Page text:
How to ask better questions

July 20, 2022

1,177 words

Post contents


In this day and age, the programming ecosystem has become so rich and complex that asking questions is inevitable for any developer, regardless of what stage of their career they find themselves in.

However, it is not always easy to ask a question, and often you'll see StackOverflow questions being downvoted or taken down because of a sense of confusion around the question itself.

Asking the best possible questions is essential to getting help quickly, as whoever is reading your question will have immediate access to most of the information they need to come up with an answer that could potentially answer your doubts.

So in this article, I wanted to cover the basics on how to improve your questions, in order to get good answers.

Note: Most of these concepts could also apply to opening issues on OSS projects, or to give feedback to different pieces of software

Define the exact problem you're facing

Now whilst this sounds simple, there are many people who struggle to define their problem. If you're not able to identify the problem you've got, how do you expect other people to be able to identify it for you?

The most basic way to define your problem is to explain what the expected behaviour is, and what the actual behaviour is. For example:

I've written a function sum that is meant to return the sum of 2 numbers. When I do sum(1, 1); I'm expecting it to return 2, however it's returning 1.

Now whoever is reading my question knows what I'm trying to achieve and what is currently happening.

I see a lot of questions where people describe their expected behaviour but omit their current behaviour, or the other way around.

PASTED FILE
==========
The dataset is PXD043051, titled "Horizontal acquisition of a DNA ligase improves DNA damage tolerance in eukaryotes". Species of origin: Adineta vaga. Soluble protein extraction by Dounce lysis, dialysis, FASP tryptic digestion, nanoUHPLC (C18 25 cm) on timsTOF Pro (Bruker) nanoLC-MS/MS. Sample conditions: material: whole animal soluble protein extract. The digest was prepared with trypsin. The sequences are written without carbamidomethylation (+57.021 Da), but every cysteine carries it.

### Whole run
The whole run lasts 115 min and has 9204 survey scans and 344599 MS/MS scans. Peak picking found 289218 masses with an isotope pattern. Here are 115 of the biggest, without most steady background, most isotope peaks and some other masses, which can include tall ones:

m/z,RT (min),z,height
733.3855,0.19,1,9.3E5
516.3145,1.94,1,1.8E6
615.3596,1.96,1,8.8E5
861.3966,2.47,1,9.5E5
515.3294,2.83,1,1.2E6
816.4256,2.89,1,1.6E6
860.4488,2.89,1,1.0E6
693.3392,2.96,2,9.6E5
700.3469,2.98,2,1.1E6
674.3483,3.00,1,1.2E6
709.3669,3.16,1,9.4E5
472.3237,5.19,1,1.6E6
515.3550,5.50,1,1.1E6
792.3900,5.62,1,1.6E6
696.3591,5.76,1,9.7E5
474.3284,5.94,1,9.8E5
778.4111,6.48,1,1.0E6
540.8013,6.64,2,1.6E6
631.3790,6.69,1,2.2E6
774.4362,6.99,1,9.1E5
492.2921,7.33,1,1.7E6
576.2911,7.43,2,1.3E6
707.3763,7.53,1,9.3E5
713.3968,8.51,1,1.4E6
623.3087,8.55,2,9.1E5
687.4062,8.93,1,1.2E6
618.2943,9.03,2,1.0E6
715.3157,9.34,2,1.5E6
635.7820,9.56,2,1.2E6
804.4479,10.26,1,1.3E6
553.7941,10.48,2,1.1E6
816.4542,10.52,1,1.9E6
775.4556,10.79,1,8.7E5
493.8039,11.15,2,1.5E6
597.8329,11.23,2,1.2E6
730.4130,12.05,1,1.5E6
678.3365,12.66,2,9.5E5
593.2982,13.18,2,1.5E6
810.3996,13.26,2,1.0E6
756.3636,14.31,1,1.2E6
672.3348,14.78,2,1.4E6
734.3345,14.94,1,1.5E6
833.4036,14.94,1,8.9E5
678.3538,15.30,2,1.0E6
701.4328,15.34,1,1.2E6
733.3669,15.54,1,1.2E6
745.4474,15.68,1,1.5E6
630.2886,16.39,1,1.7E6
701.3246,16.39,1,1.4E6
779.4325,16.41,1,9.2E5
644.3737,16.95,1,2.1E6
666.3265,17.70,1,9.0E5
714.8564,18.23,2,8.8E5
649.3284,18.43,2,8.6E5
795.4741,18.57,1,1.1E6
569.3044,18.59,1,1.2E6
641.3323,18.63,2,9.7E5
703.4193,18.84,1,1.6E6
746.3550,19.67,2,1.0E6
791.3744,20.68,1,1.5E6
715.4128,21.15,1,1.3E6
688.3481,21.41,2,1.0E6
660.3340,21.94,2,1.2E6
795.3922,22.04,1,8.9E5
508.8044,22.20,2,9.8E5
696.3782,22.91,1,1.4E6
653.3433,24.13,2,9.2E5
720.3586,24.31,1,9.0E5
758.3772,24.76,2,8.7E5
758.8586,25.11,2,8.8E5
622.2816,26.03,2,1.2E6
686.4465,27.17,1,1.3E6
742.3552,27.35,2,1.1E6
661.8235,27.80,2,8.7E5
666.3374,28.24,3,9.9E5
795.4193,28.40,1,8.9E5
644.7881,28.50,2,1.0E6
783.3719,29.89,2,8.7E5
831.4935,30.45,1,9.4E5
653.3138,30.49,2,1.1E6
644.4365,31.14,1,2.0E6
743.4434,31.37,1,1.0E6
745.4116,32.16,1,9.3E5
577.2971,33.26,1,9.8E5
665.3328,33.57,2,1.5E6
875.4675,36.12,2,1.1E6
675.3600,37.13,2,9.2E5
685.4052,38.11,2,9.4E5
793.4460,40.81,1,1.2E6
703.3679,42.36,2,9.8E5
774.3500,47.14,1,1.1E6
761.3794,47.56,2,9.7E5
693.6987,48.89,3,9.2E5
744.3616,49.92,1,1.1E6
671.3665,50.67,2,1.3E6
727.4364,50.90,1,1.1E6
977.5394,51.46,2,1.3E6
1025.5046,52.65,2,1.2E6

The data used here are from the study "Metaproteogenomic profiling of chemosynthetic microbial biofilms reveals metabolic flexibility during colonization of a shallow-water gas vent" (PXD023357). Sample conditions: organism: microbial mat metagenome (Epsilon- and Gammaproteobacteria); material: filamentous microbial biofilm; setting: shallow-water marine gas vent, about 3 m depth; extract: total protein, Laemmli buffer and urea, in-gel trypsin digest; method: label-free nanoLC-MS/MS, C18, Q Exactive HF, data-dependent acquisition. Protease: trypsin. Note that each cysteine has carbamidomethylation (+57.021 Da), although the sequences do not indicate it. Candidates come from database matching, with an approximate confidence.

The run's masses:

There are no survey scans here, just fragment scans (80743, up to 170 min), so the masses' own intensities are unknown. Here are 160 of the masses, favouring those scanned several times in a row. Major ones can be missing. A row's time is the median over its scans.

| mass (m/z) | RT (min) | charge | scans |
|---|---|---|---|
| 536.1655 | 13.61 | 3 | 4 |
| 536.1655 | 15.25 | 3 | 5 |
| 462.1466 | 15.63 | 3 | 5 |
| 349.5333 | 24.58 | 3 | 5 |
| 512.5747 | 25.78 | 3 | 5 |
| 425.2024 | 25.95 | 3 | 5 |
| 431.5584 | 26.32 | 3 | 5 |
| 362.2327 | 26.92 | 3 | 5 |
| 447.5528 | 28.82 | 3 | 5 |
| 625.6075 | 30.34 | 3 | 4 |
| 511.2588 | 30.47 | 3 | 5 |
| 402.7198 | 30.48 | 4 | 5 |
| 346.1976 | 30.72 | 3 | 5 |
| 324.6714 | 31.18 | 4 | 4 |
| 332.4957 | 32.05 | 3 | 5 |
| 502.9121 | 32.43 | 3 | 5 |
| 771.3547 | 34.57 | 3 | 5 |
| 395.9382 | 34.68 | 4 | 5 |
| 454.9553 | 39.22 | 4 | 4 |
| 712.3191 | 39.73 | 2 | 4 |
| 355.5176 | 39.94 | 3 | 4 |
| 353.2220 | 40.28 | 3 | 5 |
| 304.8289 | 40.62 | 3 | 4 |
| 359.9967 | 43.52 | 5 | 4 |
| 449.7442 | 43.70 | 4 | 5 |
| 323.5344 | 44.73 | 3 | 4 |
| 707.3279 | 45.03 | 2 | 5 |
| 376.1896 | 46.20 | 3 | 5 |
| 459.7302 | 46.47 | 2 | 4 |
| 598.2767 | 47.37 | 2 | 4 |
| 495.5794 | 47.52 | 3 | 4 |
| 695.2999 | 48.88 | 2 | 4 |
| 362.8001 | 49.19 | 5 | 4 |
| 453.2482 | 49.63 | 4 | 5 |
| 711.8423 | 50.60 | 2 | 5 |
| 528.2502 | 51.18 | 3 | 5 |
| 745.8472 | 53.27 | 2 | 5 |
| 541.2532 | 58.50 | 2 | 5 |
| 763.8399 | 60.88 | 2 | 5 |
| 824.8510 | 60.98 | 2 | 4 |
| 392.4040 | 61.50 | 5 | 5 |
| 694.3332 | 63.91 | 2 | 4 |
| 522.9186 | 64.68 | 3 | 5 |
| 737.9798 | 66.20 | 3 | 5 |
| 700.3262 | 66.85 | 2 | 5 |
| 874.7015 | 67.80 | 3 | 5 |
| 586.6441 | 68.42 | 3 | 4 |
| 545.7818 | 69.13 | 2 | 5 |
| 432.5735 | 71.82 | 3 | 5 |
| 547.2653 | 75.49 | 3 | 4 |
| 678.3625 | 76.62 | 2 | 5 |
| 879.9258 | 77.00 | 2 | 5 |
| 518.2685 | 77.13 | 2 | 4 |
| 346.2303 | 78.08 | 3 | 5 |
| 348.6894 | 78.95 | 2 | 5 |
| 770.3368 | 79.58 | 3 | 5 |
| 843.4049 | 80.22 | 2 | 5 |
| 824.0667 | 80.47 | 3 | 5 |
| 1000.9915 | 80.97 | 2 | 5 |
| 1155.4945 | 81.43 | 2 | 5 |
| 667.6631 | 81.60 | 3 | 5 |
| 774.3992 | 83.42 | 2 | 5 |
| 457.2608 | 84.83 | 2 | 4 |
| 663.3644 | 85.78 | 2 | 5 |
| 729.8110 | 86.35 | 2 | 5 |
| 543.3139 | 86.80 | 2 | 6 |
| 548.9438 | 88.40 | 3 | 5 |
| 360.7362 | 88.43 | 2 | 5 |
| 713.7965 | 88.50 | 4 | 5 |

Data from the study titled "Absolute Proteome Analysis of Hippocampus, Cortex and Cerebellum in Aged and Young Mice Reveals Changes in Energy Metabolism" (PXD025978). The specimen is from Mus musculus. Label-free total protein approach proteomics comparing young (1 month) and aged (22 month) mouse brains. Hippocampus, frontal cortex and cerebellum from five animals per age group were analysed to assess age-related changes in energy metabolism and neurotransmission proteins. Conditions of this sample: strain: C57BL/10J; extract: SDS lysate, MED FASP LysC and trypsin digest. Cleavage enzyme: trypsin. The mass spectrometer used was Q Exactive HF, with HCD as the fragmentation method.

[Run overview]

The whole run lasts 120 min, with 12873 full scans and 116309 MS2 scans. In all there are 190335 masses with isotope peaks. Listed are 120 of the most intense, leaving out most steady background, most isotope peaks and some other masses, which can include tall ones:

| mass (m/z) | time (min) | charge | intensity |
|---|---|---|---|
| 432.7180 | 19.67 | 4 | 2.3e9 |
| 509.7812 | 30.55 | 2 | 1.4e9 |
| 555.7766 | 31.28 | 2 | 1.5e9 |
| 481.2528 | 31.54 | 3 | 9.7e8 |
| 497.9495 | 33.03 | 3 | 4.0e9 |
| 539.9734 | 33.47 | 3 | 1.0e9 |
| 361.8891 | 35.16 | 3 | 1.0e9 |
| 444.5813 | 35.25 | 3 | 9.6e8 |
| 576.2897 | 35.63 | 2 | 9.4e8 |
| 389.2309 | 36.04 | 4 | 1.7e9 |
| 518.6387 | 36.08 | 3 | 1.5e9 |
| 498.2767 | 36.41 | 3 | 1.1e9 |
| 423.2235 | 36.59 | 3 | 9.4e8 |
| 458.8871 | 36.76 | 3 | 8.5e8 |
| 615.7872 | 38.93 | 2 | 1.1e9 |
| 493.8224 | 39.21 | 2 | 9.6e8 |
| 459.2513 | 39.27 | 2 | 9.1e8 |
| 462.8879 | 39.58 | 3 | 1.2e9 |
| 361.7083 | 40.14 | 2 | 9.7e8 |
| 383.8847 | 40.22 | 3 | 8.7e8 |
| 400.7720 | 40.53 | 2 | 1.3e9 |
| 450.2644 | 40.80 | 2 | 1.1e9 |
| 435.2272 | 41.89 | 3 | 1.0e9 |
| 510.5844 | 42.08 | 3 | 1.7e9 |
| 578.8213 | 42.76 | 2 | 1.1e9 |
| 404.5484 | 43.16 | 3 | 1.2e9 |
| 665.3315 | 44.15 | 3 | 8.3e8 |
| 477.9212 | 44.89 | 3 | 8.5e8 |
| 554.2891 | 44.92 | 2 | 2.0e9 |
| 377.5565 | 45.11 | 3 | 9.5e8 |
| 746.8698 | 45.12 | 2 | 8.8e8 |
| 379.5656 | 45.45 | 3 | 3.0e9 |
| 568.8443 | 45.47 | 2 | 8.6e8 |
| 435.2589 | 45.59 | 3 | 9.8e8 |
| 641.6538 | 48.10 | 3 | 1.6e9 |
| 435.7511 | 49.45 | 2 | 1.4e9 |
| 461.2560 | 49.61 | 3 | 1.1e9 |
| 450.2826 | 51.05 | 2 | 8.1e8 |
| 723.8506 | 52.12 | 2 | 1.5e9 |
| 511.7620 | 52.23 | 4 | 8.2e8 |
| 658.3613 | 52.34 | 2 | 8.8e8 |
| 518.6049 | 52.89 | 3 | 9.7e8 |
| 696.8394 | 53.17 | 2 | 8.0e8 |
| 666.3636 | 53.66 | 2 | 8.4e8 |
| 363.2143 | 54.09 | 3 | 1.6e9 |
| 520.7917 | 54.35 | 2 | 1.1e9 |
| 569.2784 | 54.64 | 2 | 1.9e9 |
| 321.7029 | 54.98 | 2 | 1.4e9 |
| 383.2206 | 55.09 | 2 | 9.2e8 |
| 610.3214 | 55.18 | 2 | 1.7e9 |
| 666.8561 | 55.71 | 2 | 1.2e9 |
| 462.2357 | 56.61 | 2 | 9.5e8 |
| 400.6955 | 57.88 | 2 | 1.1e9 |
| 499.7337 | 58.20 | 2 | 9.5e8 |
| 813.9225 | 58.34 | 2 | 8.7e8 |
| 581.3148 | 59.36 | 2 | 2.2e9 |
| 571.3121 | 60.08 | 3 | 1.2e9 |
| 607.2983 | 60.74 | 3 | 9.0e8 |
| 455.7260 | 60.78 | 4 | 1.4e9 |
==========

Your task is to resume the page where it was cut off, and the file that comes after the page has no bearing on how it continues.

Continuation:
Also, feel free to share screenshots if whatever you're working on has graphics, however, always try to avoid using screenshots for code, output, or errors that may display on the command line. Most people prefer that you copy and paste them instead, as it ensures it remains accessible for people with disabilities and translatable for people that speak different languages. Only use images when you need to if possible.

Share your problematic code

If you can pinpoint the problematic code, then it's important that you share it. If it's too large to share directly, introduce a link to a pastebin or github repository and explain what you're linking to so people know where to find your code. Remember not to link your entire repository as people don't have the time to be searching through your code to find the problem.

In my previous example I would do the following:

This is where sum is defined and how I'm calling sum

function sum(a, b) {    return a * b;}const result = sum(1, 1); // result == 1?

It also helps to introduce some comments if you don't have them already. These can add notes, explain a complex piece of code, or describe a function that is defined elsewhere.

Share what you have tried

Just to save everyone some time, and also get a better understanding of the entire problem, share what you have already tried. If you haven't tried anything yet, try googling for similar problems, and at least attempt to brainstorm a solution. Do your best to try something before asking someone else.

Sharing what you've tried helps people to rule out anything you've already tried and they can concentrate on thinking of another solution that might work. Following my basic example: